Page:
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Bush: Critics try to rewrite Iraq war history

In a Veterans Day speech Friday, President Bush fought back against Democratic charges that the White House misused intelligence to gain support for the Iraq war.
/ Source: news services

President Bush, in the most forceful defense yet of his Iraq war policy, accused critics Friday of trying to rewrite history and charged that they’re undercutting America’s forces on the front lines.

“The stakes in the global war on terror are too high and the national interest is too important for politicians to throw out false charges,” the president said in his combative Veterans Day speech.

“When I made the decision to remove Saddam Hussein from power, Congress approved it with strong bipartisan support,” Bush said. “While it’s perfectly legitimate to criticize my decision or the conduct of the war, it is deeply irresponsible to rewrite the history of how that war began.”

Bush spoke at the Tobyhanna Army Depot on a stage decorated with posters that said “Strategy for Victory.”

It was his toughest attack yet against growing doubts and criticism about a war that has claimed the lives of more than 2,056 members of the U.S. military. As casualties have climbed, Bush’s popularity has dropped. His approval rating now is at 37 percent in the latest AP-Ipsos poll, an all-time low point of his presidency.

Democrats in recent weeks have been accusing the White House of manipulating intelligence on Iraq and leaking classified information to discredit critics of the war.

Lewis “Scooter” Libby, a top aide to Vice President Dick Cheney, was indicted last month for obstructing justice, perjury and lying after a two-year investigation into the leak of covert CIA operative Valerie Plame’s identity.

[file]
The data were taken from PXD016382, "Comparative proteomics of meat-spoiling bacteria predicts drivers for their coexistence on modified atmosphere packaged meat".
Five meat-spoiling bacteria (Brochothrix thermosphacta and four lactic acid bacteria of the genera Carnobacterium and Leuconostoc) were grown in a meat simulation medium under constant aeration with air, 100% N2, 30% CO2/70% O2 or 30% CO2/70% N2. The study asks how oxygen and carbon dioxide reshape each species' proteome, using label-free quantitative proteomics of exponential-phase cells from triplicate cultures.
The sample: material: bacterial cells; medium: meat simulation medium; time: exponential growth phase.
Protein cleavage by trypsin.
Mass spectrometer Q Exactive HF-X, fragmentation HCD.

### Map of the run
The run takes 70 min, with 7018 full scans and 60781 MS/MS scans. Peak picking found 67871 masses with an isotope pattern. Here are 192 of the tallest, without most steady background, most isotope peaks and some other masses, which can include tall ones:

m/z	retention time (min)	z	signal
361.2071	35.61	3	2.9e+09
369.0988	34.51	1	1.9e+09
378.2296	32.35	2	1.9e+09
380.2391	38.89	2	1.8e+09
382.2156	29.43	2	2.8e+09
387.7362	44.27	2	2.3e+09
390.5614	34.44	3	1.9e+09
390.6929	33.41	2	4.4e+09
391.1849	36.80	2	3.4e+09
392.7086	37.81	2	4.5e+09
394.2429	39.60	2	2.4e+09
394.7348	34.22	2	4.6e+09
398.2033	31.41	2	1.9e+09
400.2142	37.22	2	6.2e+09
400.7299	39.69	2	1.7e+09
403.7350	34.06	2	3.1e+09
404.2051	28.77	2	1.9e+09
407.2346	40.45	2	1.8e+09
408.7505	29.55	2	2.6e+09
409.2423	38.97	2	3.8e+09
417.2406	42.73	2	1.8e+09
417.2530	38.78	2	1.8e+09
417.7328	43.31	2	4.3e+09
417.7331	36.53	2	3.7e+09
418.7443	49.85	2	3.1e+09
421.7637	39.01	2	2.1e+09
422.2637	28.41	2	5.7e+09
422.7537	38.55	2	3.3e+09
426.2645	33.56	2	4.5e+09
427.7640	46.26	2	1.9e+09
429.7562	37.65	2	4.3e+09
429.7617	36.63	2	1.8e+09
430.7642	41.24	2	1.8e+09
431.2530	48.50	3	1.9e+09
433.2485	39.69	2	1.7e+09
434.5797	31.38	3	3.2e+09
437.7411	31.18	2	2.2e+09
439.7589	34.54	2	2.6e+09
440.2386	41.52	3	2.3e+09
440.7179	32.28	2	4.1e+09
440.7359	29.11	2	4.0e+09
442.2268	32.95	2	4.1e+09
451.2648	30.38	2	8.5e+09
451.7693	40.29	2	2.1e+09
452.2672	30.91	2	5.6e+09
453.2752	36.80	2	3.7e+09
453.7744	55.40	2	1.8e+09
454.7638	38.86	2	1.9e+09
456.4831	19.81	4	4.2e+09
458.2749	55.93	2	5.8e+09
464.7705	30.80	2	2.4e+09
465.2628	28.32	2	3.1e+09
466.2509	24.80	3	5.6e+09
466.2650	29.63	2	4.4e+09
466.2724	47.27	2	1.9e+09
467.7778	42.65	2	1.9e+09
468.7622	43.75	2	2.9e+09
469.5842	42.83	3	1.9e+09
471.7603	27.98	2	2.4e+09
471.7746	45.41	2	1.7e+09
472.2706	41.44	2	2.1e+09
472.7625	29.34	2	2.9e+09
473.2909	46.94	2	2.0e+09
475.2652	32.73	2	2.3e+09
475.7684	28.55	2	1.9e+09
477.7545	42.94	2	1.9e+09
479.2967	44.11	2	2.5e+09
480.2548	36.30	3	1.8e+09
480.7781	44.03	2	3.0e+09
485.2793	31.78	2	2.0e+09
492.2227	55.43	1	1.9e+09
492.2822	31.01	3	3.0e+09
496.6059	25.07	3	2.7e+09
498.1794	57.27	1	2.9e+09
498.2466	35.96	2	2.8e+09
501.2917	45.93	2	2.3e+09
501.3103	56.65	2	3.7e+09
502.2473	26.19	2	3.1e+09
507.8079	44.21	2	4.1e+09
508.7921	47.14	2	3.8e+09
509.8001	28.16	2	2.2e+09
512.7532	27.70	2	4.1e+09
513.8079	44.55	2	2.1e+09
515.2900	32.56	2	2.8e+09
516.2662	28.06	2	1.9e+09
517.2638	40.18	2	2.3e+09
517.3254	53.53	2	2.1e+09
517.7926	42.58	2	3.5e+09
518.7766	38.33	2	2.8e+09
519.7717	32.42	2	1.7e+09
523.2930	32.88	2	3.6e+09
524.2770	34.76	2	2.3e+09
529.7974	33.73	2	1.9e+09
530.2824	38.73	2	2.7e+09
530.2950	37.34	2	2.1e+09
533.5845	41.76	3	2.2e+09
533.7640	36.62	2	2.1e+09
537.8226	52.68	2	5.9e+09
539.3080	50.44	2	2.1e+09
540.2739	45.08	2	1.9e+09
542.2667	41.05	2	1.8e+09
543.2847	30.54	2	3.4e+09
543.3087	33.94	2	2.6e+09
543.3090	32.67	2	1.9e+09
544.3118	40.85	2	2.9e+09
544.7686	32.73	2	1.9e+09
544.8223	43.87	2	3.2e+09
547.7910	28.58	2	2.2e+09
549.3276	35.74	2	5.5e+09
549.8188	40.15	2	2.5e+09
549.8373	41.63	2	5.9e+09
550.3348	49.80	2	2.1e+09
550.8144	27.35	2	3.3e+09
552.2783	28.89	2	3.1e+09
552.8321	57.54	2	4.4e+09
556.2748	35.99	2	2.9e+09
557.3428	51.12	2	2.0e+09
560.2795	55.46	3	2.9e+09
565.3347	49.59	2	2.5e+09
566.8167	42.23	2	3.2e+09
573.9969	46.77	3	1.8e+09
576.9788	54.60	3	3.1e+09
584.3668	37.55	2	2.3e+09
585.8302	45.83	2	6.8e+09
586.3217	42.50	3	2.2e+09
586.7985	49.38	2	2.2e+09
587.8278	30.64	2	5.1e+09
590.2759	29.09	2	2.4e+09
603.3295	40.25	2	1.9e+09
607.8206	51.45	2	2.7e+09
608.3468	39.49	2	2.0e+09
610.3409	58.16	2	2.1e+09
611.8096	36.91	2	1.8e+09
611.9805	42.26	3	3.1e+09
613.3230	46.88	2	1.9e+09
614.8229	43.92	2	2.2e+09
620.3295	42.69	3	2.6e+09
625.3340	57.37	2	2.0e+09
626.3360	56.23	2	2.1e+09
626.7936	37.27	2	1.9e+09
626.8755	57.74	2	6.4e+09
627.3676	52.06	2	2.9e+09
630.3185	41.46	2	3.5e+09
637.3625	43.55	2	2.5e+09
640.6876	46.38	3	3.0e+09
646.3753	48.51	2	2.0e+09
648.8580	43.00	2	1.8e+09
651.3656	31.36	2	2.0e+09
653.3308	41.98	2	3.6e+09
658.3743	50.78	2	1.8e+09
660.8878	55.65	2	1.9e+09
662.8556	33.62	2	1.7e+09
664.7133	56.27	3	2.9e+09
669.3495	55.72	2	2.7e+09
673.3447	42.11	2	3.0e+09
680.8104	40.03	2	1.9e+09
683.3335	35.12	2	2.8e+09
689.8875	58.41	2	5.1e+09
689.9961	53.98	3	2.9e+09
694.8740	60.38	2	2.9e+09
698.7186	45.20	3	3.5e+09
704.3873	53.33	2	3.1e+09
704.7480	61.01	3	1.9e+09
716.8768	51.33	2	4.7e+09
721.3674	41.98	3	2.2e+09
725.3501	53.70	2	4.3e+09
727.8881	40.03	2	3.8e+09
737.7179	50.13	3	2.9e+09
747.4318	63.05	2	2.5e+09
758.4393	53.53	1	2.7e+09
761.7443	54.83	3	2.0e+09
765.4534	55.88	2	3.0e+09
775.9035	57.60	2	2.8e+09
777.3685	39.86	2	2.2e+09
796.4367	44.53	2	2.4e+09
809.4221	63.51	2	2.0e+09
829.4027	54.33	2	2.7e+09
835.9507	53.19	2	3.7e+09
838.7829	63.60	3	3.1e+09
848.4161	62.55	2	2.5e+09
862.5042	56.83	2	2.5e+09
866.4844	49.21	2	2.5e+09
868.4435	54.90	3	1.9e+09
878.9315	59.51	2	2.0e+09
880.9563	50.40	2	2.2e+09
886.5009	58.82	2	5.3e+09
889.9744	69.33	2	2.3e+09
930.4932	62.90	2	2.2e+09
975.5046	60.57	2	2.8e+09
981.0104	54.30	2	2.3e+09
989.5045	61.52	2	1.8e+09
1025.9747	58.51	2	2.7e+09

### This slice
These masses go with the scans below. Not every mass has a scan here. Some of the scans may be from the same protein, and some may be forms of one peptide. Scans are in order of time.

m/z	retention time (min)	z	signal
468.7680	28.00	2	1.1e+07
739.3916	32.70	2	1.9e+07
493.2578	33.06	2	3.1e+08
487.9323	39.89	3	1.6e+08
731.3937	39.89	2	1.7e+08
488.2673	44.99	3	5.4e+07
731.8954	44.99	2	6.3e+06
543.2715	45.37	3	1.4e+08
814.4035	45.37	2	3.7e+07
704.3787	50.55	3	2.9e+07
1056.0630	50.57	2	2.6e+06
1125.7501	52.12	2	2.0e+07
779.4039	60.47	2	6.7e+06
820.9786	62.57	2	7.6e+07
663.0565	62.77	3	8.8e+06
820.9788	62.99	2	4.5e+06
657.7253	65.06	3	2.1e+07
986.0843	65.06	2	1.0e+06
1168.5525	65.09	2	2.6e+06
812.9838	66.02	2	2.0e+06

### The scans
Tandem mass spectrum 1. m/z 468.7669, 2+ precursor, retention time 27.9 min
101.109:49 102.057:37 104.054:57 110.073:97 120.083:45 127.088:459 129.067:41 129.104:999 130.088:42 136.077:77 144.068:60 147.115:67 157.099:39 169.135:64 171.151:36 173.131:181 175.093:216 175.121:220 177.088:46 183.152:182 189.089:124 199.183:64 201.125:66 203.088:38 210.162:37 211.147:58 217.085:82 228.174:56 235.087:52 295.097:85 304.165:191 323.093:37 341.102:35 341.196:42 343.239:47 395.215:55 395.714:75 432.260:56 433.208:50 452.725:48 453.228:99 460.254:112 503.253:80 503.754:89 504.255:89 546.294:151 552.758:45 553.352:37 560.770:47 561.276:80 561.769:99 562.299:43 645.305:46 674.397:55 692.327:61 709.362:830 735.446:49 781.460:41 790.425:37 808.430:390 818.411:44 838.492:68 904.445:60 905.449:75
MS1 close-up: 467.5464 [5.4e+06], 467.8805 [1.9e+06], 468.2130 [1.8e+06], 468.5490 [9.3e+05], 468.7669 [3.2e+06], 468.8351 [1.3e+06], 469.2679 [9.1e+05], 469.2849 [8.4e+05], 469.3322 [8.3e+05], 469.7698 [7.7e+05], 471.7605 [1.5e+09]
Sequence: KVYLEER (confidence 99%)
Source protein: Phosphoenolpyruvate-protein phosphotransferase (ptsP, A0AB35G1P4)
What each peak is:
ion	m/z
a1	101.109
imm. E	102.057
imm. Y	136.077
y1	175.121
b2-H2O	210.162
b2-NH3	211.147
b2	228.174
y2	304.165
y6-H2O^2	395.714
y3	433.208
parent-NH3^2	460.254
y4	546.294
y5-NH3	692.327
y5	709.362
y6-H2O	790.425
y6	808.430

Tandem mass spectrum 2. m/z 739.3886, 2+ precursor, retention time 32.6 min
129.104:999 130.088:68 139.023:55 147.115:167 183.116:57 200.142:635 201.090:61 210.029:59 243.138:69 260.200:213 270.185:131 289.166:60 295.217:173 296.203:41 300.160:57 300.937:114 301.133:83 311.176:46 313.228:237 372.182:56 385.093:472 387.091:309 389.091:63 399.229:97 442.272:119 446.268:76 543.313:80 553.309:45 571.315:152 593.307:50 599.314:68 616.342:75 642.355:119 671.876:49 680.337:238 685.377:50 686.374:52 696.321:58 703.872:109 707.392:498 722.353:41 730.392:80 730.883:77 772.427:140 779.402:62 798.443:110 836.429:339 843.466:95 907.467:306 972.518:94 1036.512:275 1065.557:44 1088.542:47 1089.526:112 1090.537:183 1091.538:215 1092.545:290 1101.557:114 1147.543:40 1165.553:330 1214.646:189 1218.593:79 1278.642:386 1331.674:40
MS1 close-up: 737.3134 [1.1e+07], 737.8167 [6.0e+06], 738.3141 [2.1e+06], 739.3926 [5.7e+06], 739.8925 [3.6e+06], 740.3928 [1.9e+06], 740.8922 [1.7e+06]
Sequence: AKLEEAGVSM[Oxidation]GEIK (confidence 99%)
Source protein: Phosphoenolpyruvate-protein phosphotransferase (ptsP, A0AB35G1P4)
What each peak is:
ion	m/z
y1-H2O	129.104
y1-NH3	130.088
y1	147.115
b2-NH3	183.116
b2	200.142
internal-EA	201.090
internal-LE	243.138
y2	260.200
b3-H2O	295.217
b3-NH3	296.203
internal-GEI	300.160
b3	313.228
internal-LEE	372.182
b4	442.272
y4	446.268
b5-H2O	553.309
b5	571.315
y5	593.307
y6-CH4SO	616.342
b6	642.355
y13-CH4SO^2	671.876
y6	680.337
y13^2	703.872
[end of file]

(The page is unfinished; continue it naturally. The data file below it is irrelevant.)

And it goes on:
View from Democrats
Sen. Edward Kennedy, D-Mass., quickly returned Bush’s criticism. “Its deeply regrettable that the president is using Veterans Day as a campaign-like attempt to rebuild his own credibility by tearing down those who seek the truth about the clear manipulation of intelligence in the run-up to the Iraq war,” Kennedy said in a statement.

“Instead of providing open and honest answers about how we will achieve success in Iraq and allow our troops to begin to come home,” Kennedy said, “the president reverted to the same manipulation of facts to justify a war we never should have fought.”

Senate Democratic leader Harry Reid of Nevada said on Thursday Democrats were insisting that Americans “get the truth about why the White House cherry-picked and leaked intelligence to sell the war in Iraq.”

“The president may think this matter can be swept under the rug or pardoned away, but Democrats know America can do better,” Reid added.

The Bush administration’s main justification for the Iraq war was that it posed a threat because it had stockpiles of weapons of mass destruction, but none have been found.

Bush’s remarks brought a few jabs from fellow Republicans as well.

In a speech in Philadelphia, Sen. Rick Santorum, R-Pa., criticized how the war has been presented to Americans — both by the media and the White House. Afterward, Santorum said the war has been “less than optimal” and “maybe some blame could be laid” at the White House. “Certainly, mistakes were made,” Santorum said.